June 14, 2022
Not long ago, I discovered that my first introduction to self-talk did not come from a management book, but from the Bible. It has been there the whole time; I just did not recognize it. In a recent early morning prayer meeting I discovered the Psalmist saying, “O my soul” and realized that right in the pages of inspired Scripture, the biblical author was talking to himself. Looking further, I discovered numerous occasions where the writers were penning words to their own soul.
Perhaps the big difference between the “self-talk” promoted by management gurus and the biblical examples is the issue of motivation. Clearly, the motives for self-talk in the Scriptures are the glory of God and the spiritual health of the soul. …
In Psalms 42 and 43, David talks to himself three times with the same basic words. These words were likely written when he was in exile after being banished by the betrayal of his son Absalom. He is far from home and close to despair. He says to himself: “Why are you cast down, O my soul? And why are you disquieted within me? Hope in God; for I shall yet praise Him, the help of my countenance and my God.”1
David is asking himself the reason for the discouragement and trouble he feels within his soul. He tells himself to put his hope in God with the result that his soul will give praise to God because He can always be counted on to help. The rest of Psalms 42 and 43 include David’s longings for deliverance, his cries for help, and his reassurance in the promise and character of God.
In Psalm 103 David again speaks to his own soul with these words: “Bless the LORD, O my soul; And all that is within me, bless His holy name! Bless the LORD, O my soul, and forget not all His benefits.”2
Here, David commands his soul to focus on God’s holy name with every fiber of his being. He tells himself to remember the benefits of God. In keeping with this self-talk he then rehearses some of the reasons for this needful focus when he writes about God’s deeds: “Who forgives all your iniquities, who heals all your diseases, who redeems your life from destruction, who crowns you with loving-kindness and tender mercies, who satisfies your mouth with good things, so that your youth is renewed like the eagle’s.”3 …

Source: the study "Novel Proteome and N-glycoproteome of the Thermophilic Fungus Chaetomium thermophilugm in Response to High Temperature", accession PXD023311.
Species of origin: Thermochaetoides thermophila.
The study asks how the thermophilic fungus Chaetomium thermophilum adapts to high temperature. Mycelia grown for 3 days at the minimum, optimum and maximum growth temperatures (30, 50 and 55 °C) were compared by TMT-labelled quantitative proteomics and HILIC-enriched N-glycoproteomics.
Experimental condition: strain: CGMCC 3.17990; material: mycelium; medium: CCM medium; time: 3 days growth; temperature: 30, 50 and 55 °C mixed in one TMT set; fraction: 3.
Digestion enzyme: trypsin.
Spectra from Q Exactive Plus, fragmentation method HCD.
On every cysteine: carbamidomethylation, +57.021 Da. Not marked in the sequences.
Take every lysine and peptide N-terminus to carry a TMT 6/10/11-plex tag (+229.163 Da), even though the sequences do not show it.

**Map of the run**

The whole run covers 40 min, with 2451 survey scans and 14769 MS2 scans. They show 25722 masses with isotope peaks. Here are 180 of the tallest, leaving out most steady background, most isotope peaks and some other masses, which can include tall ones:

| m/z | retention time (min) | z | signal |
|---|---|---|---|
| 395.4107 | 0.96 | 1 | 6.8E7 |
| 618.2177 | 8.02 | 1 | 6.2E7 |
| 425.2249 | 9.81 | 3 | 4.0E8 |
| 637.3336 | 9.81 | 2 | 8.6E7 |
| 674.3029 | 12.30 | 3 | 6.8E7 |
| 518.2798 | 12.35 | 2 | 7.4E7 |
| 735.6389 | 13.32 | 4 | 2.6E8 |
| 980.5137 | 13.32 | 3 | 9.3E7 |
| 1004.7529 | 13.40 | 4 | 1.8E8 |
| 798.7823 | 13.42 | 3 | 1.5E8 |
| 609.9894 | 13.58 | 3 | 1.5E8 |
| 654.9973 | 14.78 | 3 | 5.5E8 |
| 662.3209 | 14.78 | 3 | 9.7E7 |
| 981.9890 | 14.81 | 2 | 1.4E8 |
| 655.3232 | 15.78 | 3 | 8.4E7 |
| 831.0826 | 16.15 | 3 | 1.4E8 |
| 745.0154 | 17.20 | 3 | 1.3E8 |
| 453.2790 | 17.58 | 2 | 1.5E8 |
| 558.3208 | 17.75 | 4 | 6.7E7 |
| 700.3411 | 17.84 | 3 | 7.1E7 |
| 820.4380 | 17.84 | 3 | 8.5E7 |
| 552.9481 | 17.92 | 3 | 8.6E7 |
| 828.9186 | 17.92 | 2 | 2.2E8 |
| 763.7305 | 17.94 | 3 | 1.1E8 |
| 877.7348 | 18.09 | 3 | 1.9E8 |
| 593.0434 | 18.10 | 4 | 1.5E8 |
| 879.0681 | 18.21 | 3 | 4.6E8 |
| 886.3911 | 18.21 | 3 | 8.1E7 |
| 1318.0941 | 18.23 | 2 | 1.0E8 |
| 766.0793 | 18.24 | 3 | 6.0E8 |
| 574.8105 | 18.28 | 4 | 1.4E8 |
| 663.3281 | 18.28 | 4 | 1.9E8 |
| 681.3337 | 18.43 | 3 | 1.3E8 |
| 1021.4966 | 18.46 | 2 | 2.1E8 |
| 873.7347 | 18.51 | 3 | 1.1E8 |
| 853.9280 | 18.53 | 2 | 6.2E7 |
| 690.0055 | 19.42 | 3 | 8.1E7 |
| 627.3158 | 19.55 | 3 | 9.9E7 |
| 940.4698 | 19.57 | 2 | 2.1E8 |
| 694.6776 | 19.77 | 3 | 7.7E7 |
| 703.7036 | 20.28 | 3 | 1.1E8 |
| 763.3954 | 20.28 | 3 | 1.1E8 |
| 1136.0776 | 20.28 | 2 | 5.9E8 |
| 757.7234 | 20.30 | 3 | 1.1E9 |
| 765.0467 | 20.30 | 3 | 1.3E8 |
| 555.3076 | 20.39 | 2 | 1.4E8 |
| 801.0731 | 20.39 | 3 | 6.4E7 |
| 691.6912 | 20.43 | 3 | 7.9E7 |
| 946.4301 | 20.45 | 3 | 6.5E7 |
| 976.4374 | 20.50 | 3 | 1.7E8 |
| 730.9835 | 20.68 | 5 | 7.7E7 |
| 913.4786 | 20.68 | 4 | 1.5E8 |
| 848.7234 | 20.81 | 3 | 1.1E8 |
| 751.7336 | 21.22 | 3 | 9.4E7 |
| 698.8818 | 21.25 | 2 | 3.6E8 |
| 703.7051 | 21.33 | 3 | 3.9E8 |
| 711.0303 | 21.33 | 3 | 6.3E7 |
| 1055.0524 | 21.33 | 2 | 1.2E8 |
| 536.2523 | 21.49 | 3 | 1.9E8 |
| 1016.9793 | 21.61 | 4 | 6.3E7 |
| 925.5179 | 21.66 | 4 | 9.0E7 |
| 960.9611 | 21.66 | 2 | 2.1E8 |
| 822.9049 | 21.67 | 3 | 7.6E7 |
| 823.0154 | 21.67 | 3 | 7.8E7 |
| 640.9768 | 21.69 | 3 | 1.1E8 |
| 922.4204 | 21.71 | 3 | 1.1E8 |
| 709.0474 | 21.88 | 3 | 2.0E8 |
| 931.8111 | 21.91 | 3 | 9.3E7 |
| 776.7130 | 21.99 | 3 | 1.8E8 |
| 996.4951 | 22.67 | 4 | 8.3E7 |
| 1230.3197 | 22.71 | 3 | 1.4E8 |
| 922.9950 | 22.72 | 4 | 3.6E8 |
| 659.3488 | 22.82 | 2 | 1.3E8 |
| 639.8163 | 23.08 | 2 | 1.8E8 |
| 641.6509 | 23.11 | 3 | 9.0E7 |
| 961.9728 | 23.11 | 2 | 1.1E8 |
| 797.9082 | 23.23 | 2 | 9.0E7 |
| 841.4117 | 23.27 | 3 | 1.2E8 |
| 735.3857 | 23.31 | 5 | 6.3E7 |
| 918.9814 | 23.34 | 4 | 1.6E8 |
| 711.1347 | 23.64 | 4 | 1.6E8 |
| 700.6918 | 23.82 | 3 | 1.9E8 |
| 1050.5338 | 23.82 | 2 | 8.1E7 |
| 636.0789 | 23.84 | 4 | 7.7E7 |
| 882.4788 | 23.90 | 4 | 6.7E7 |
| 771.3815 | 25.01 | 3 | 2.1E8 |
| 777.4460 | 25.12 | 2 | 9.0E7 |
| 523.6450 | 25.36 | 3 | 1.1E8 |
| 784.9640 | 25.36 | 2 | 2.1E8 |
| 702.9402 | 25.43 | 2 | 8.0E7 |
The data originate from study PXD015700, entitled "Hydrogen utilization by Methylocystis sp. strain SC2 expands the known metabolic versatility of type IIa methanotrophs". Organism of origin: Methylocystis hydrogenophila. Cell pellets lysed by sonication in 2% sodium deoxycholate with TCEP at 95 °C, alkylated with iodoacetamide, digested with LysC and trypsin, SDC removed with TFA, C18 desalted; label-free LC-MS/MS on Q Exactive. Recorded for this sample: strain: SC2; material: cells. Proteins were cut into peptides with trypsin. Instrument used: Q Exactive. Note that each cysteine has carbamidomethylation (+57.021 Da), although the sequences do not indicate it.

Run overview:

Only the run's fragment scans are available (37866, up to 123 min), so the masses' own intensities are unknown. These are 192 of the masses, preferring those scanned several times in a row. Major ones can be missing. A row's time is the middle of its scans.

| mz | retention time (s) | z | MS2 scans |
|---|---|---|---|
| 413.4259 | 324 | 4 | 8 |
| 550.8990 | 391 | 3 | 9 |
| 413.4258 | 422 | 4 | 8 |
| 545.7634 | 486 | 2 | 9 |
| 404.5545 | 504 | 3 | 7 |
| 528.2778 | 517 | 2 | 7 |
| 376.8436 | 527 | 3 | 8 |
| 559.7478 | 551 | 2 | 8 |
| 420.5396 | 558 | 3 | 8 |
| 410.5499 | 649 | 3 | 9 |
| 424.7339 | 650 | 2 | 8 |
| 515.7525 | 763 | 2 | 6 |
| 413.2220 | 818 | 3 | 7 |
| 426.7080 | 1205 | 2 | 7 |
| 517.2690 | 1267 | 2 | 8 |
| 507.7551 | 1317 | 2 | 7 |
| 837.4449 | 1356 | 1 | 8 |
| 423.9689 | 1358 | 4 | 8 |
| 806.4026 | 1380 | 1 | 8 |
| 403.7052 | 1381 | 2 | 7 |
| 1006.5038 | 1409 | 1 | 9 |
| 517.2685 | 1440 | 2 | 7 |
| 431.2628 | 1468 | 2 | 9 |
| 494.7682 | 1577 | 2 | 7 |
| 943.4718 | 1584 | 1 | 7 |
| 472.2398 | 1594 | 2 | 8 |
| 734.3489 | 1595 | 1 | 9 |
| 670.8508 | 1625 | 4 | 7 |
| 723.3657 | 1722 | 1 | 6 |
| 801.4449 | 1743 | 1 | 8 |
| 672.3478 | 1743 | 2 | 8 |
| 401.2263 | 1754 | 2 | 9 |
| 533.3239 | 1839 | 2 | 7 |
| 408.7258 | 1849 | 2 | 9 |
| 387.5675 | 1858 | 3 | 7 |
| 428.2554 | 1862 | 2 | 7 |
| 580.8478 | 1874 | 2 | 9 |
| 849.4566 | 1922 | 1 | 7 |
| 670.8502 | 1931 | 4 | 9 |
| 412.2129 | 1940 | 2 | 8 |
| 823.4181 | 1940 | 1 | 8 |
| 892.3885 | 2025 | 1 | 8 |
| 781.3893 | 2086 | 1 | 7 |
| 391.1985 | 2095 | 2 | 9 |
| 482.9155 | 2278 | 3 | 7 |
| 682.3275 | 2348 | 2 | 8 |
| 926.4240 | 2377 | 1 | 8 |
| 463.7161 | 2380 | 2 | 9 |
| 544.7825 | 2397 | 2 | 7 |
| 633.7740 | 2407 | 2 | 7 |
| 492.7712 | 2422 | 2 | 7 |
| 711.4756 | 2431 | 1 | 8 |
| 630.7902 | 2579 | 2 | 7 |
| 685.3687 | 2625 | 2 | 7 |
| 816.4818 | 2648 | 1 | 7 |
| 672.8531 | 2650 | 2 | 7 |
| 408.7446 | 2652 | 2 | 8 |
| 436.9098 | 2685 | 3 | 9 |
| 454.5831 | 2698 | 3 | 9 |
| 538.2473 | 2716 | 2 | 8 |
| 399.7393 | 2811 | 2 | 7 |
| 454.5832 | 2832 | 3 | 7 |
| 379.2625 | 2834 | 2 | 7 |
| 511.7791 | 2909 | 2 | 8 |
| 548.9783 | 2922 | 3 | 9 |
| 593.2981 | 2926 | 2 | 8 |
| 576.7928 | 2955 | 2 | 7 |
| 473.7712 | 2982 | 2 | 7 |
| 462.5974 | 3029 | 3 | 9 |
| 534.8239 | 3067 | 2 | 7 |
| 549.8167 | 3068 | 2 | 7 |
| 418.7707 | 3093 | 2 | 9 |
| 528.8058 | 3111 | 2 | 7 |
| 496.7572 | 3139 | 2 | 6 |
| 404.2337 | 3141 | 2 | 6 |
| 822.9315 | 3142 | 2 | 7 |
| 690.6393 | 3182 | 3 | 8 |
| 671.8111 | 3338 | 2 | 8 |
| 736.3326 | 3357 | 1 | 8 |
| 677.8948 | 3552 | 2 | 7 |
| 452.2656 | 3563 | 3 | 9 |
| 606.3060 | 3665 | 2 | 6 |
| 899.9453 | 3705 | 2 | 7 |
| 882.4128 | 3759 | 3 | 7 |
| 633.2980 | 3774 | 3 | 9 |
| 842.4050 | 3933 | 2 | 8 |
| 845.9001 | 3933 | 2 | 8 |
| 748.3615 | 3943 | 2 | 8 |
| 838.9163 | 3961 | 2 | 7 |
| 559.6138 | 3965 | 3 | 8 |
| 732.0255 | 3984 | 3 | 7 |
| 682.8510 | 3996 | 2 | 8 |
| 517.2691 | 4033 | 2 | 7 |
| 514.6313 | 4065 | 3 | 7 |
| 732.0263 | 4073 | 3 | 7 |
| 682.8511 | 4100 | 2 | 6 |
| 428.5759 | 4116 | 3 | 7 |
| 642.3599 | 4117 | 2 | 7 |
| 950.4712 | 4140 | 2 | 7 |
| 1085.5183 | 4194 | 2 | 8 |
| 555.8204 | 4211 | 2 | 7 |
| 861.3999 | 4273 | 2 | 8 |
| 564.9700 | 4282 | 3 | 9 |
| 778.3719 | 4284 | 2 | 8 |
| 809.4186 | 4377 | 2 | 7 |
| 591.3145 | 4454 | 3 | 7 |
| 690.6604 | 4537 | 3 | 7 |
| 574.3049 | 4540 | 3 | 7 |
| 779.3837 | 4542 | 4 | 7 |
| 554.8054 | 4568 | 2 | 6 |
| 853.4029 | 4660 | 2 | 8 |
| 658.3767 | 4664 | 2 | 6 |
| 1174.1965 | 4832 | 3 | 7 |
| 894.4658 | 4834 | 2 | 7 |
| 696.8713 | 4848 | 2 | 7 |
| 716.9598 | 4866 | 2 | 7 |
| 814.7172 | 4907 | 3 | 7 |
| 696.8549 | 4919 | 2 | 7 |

These examples of biblical self-talk reflect a resolve to stay on task with choices of gratitude, worship, trust, and prayer. David wrote, “Let all that is within me bless His holy name.”4—Daniel Henderson5
One day, early in my career, I heard myself utter these words as I hit myself in the head, “I am so stupid.” It was the first time I heard this negative self-talk out loud, though I had been repeating it inside my mind for years. I needed new words to live by. …
My habit of negative self-talk released the power of death in my life. And I didn’t fully realize its grip until I began to feel the life-giving effects of fighting it with truth! Proverbs 18:21 says, “The tongue has the power of life and death, and those who love it will eat its fruit.”6
When we rehearse negative self-talk, we eat of the fruit of those words like a self-fulfilling prophecy. If we think it, we will speak it. When we speak it, it’s like giving it life. Whoa! I do not want to eat the words I used to speak about myself! How about you? Have you examined your self-talk?
The best way to fight negative self-talk is by replacing it with what I call God talk. God talk is recognizing that you may be weak, but in Him you find everything: strength, endurance, and acceptance. God talk is what God Himself would tell you if you asked Him for His opinion of you.
Whenever I hear negative self-talk vomiting from my mouth, I stop and replace it with God talk!
Negative self-talk: I am worthless. God talk: I must be valuable if Jesus paid the price of His life for me.7
Negative self-talk: There’s nothing good in my future. God talk: Before I was born, God knew me and already had a hope and a future for me!8
Negative self-talk: I am insignificant. God talk: God knows every last hair on my head.9
Faithfully speaking God’s words in place of my negative words will protect my heart. It has grown my love bank so that I have more love to give! God has healed my deepest wounds, and He desires to heal yours!—Sheri Yates10